Magnitude of horizontal forces

In summary, the child pulling the wagon with a horizontal handle results in different tension forces at each end of the handle due to the formula T1 - T2 = ma. The tension forces are 25.3 N and 29.4 N for T1 and T2, respectively. The child's mass is 30 kg and the wagon's mass is 11 kg. The other horizontal forces acting on the child are not mentioned, but they could potentially include the child's own force or any external forces such as gravity or friction. It is not specified how the child is managing to accelerate himself and the wagon, but it is likely that he is simply pulling the wagon using his own strength.
  • #1
CaitlinCrow
2
0
A child pulls an 11 kg wagon with a horizontal handle whose mass is 1.8 kg. This results in the wagon and the handle accelerating at 2.3 m/s^2. Find the tension forces at each end of the handle. Why are these different?

Suppose that the mass of the child is 30 kg. What is the magnitude of the other horizontal forces acting on the child, besides the tension in the handle? Assume the child moves along with the wagon.

F = ma
T1 - T2 = ma

Answer to first question: The tension forces are not equal because the formula states that T1 - T2 = m(a) and neither mass or acceleration are equal to 0.

Answer to second:
T1 = 11 kg (2.3 m/s^2) = 25.3 N
T2 = (11 kg + 1.8 kg)(2.3 m/s^2) = 29.4 N

This is where I'm stuck. What is the magnitude? What is the equation I'm supposed to be using. Do I just subtract the two tensions? Also do I subtract the mass of the wagon from the mass of the child?

 
Physics news on Phys.org
  • #2
How is the child managing to accelerate self and wagon?
 
  • #3
haruspex said:
How is the child managing to accelerate self and wagon?
That's all of the question. The child is pulling the wagon himself.
 
  • #4
CaitlinCrow said:
That's all of the question. The child is pulling the wagon himself.
Yes, but how is the child managing to go forwards, do you think? Pulled by a team of trained rabbits, perhaps? Attracted by a black hole? What's most likely?
 

Related to Magnitude of horizontal forces

What is the magnitude of horizontal forces?

The magnitude of horizontal forces refers to the strength or size of the forces acting in a horizontal direction. It is typically measured in units of newtons (N) or pounds (lbs).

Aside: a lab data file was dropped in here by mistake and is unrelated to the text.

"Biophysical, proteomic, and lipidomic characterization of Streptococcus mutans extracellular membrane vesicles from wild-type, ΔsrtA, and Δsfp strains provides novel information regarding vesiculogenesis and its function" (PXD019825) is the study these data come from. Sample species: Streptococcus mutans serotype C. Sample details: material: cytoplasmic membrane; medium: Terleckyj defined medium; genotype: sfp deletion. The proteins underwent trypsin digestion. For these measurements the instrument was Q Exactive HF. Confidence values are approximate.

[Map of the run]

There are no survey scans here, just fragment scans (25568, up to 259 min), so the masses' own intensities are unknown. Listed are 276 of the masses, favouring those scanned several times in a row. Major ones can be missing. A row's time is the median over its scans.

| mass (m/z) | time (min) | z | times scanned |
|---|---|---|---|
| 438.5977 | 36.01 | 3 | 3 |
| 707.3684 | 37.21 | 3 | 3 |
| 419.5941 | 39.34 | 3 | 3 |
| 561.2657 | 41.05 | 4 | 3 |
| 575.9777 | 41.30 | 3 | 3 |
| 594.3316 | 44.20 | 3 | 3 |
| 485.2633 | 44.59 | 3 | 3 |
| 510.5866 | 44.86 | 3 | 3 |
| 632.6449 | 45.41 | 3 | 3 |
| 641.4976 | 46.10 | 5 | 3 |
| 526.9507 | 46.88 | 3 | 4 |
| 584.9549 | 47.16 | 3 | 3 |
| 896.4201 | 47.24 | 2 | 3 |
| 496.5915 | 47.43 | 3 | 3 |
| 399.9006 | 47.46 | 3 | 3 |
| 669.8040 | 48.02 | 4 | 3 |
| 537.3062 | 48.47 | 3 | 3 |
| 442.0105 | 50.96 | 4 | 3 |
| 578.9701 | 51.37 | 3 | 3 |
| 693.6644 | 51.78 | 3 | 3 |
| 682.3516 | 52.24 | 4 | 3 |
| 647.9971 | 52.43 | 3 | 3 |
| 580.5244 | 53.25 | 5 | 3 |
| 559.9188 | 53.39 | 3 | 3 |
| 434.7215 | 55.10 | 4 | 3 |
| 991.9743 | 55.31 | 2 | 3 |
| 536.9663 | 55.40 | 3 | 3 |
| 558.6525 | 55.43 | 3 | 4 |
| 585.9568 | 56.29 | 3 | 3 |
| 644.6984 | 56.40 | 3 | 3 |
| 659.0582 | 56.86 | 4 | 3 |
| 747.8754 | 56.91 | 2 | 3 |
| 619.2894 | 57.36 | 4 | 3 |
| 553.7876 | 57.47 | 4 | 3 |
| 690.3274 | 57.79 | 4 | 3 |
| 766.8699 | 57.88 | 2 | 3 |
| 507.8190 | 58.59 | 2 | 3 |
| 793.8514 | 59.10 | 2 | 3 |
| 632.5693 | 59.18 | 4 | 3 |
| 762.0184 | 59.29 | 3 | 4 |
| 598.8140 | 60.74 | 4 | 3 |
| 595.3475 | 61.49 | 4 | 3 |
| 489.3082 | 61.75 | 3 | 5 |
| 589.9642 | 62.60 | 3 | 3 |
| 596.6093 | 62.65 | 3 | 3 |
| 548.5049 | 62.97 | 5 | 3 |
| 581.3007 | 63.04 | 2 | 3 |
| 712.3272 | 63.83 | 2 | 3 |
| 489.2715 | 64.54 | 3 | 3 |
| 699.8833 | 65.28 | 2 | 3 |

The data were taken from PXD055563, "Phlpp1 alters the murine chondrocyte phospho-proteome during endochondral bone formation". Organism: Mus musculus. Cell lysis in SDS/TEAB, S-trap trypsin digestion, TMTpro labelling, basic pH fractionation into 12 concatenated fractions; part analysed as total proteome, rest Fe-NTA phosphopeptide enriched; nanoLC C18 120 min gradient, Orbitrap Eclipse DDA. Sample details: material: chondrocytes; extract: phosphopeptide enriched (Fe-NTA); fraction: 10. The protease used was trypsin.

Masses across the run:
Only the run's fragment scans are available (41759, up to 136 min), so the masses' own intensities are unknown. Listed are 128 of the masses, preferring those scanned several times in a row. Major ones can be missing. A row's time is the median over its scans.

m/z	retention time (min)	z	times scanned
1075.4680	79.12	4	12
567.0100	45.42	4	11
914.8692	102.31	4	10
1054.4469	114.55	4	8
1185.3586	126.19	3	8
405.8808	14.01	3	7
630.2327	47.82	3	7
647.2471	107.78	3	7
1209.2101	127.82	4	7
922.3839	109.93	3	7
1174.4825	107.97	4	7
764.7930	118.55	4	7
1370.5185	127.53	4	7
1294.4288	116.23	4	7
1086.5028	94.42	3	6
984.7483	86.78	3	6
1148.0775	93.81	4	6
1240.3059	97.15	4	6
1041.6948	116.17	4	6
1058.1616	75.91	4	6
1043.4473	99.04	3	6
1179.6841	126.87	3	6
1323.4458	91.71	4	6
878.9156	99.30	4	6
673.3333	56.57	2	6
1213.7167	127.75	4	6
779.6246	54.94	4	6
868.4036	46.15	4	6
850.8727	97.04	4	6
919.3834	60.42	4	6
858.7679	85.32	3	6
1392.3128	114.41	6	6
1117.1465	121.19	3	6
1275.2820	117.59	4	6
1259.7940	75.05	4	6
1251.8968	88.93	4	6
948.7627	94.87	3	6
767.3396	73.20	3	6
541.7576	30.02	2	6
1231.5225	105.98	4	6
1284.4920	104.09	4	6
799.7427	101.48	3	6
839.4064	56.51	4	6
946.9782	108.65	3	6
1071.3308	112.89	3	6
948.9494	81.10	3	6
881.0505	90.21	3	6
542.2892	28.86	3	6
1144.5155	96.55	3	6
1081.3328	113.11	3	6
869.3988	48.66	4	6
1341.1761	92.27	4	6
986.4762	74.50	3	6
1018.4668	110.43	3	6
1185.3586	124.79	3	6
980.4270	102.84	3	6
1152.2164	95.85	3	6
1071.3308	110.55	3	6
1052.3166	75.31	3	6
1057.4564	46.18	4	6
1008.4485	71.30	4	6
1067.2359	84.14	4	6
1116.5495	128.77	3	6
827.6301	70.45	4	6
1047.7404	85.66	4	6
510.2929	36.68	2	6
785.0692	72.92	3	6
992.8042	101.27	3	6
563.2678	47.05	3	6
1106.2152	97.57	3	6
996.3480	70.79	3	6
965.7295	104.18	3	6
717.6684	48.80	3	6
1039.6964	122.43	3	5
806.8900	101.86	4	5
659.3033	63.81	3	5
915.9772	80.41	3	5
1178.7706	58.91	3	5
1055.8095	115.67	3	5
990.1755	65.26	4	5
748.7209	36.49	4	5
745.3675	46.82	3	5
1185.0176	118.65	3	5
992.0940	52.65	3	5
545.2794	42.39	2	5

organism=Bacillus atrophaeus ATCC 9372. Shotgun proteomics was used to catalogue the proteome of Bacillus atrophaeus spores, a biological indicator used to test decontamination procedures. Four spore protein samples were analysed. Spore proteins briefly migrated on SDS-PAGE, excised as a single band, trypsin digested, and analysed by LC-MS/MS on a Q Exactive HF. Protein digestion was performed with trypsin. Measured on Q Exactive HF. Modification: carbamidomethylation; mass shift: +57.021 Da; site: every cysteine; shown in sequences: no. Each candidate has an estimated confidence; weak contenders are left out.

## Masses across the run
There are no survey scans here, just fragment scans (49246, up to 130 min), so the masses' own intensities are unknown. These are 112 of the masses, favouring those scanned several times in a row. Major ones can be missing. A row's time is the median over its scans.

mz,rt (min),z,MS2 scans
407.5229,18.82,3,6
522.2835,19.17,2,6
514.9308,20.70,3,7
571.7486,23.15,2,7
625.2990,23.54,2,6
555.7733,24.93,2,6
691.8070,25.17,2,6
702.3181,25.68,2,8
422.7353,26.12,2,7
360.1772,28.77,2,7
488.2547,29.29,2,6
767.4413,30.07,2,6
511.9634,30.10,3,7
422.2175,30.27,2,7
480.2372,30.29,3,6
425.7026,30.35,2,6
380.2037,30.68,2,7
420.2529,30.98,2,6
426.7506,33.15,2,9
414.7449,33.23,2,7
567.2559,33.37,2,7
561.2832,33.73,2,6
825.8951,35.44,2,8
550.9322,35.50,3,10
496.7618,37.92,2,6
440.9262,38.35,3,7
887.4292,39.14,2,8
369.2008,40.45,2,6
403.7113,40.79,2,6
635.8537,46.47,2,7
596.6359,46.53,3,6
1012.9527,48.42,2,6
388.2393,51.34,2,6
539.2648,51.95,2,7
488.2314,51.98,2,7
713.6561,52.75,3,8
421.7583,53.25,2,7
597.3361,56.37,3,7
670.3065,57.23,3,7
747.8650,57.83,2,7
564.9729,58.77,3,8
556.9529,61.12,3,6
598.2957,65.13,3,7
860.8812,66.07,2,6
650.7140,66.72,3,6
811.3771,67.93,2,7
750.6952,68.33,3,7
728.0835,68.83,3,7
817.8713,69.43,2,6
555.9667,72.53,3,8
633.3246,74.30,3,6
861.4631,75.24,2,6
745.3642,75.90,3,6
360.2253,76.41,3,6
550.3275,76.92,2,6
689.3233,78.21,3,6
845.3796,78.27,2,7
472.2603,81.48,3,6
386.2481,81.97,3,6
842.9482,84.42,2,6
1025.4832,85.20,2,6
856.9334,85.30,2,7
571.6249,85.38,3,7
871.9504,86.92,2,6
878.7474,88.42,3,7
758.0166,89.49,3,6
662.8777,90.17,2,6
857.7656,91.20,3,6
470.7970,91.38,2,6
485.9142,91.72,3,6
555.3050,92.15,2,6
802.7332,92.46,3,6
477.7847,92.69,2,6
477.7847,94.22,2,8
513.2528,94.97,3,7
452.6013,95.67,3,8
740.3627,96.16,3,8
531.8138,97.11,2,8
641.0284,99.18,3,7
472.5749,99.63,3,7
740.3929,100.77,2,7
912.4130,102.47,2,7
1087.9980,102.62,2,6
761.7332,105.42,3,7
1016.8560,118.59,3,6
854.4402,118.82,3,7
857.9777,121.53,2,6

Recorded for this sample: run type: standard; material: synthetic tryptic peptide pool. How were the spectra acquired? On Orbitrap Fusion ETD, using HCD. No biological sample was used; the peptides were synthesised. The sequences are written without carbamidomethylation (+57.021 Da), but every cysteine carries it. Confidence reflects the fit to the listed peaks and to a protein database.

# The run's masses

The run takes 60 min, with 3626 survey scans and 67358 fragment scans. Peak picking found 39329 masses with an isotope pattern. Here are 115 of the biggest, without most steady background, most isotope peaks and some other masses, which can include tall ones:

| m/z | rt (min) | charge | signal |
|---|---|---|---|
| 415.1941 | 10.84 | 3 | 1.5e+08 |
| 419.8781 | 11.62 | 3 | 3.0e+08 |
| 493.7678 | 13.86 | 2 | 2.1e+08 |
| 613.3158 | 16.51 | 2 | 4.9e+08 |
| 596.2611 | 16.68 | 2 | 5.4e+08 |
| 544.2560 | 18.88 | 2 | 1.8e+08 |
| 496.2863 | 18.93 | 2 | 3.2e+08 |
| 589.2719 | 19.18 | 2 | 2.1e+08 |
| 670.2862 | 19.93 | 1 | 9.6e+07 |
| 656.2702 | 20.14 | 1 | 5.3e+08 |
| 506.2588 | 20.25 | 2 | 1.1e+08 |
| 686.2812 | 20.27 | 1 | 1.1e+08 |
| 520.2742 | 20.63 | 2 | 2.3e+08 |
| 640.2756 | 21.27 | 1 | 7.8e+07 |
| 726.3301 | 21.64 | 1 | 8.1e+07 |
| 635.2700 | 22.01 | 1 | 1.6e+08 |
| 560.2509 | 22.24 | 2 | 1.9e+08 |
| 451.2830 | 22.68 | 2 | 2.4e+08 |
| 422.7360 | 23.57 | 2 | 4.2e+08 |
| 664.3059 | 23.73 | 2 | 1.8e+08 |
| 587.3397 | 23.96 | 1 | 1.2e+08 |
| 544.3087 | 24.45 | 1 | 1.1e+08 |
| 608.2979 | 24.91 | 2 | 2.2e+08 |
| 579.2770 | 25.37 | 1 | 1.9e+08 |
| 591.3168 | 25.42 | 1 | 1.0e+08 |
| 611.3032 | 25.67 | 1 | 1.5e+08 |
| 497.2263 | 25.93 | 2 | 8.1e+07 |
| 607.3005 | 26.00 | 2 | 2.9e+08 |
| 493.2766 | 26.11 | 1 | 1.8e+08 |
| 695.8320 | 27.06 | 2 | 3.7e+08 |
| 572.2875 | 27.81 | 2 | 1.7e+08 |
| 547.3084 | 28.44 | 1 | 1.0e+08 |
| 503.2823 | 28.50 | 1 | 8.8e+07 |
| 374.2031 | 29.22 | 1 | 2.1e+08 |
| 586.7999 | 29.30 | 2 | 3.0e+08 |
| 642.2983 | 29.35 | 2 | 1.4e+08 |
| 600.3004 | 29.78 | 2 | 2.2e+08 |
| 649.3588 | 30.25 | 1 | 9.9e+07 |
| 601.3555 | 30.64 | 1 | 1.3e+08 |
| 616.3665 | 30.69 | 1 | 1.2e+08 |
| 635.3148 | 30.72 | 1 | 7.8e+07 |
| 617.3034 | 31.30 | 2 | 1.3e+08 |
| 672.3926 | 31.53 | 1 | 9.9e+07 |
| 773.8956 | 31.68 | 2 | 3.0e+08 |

How is the magnitude of horizontal forces calculated?

The magnitude of horizontal forces is calculated by taking into account the size and direction of each individual force acting in a horizontal direction. The total magnitude can be found by adding or subtracting the individual forces depending on their direction.

What factors affect the magnitude of horizontal forces?

The magnitude of horizontal forces can be affected by a number of factors such as the weight of an object, the surface it is on, friction, and the angle at which the force is being applied. Other factors, such as air resistance and external forces, can also impact the magnitude.

Why is the magnitude of horizontal forces important?

The magnitude of horizontal forces is important because it helps determine the overall motion and stability of an object. If the magnitude is too great, it can cause an object to accelerate or even break. Understanding the magnitude of forces can also help in designing structures and predicting their behavior.

How can the magnitude of horizontal forces be measured?

The magnitude of horizontal forces can be measured using a variety of instruments such as force sensors, strain gauges, and dynamometers. These instruments can provide accurate measurements of the forces acting on an object in a horizontal direction.

Similar threads

  • Introductory Physics Homework Help
Replies
7
Views
521
  • Introductory Physics Homework Help
Replies
13
Views
1K
  • Introductory Physics Homework Help
Replies
7
Views
462
  • Introductory Physics Homework Help
Replies
13
Views
577
  • Introductory Physics Homework Help
Replies
3
Views
4K
  • Introductory Physics Homework Help
Replies
5
Views
2K
  • Introductory Physics Homework Help
Replies
8
Views
2K
Replies
18
Views
1K
Replies
6
Views
890
  • Introductory Physics Homework Help
Replies
9
Views
1K
Back
Top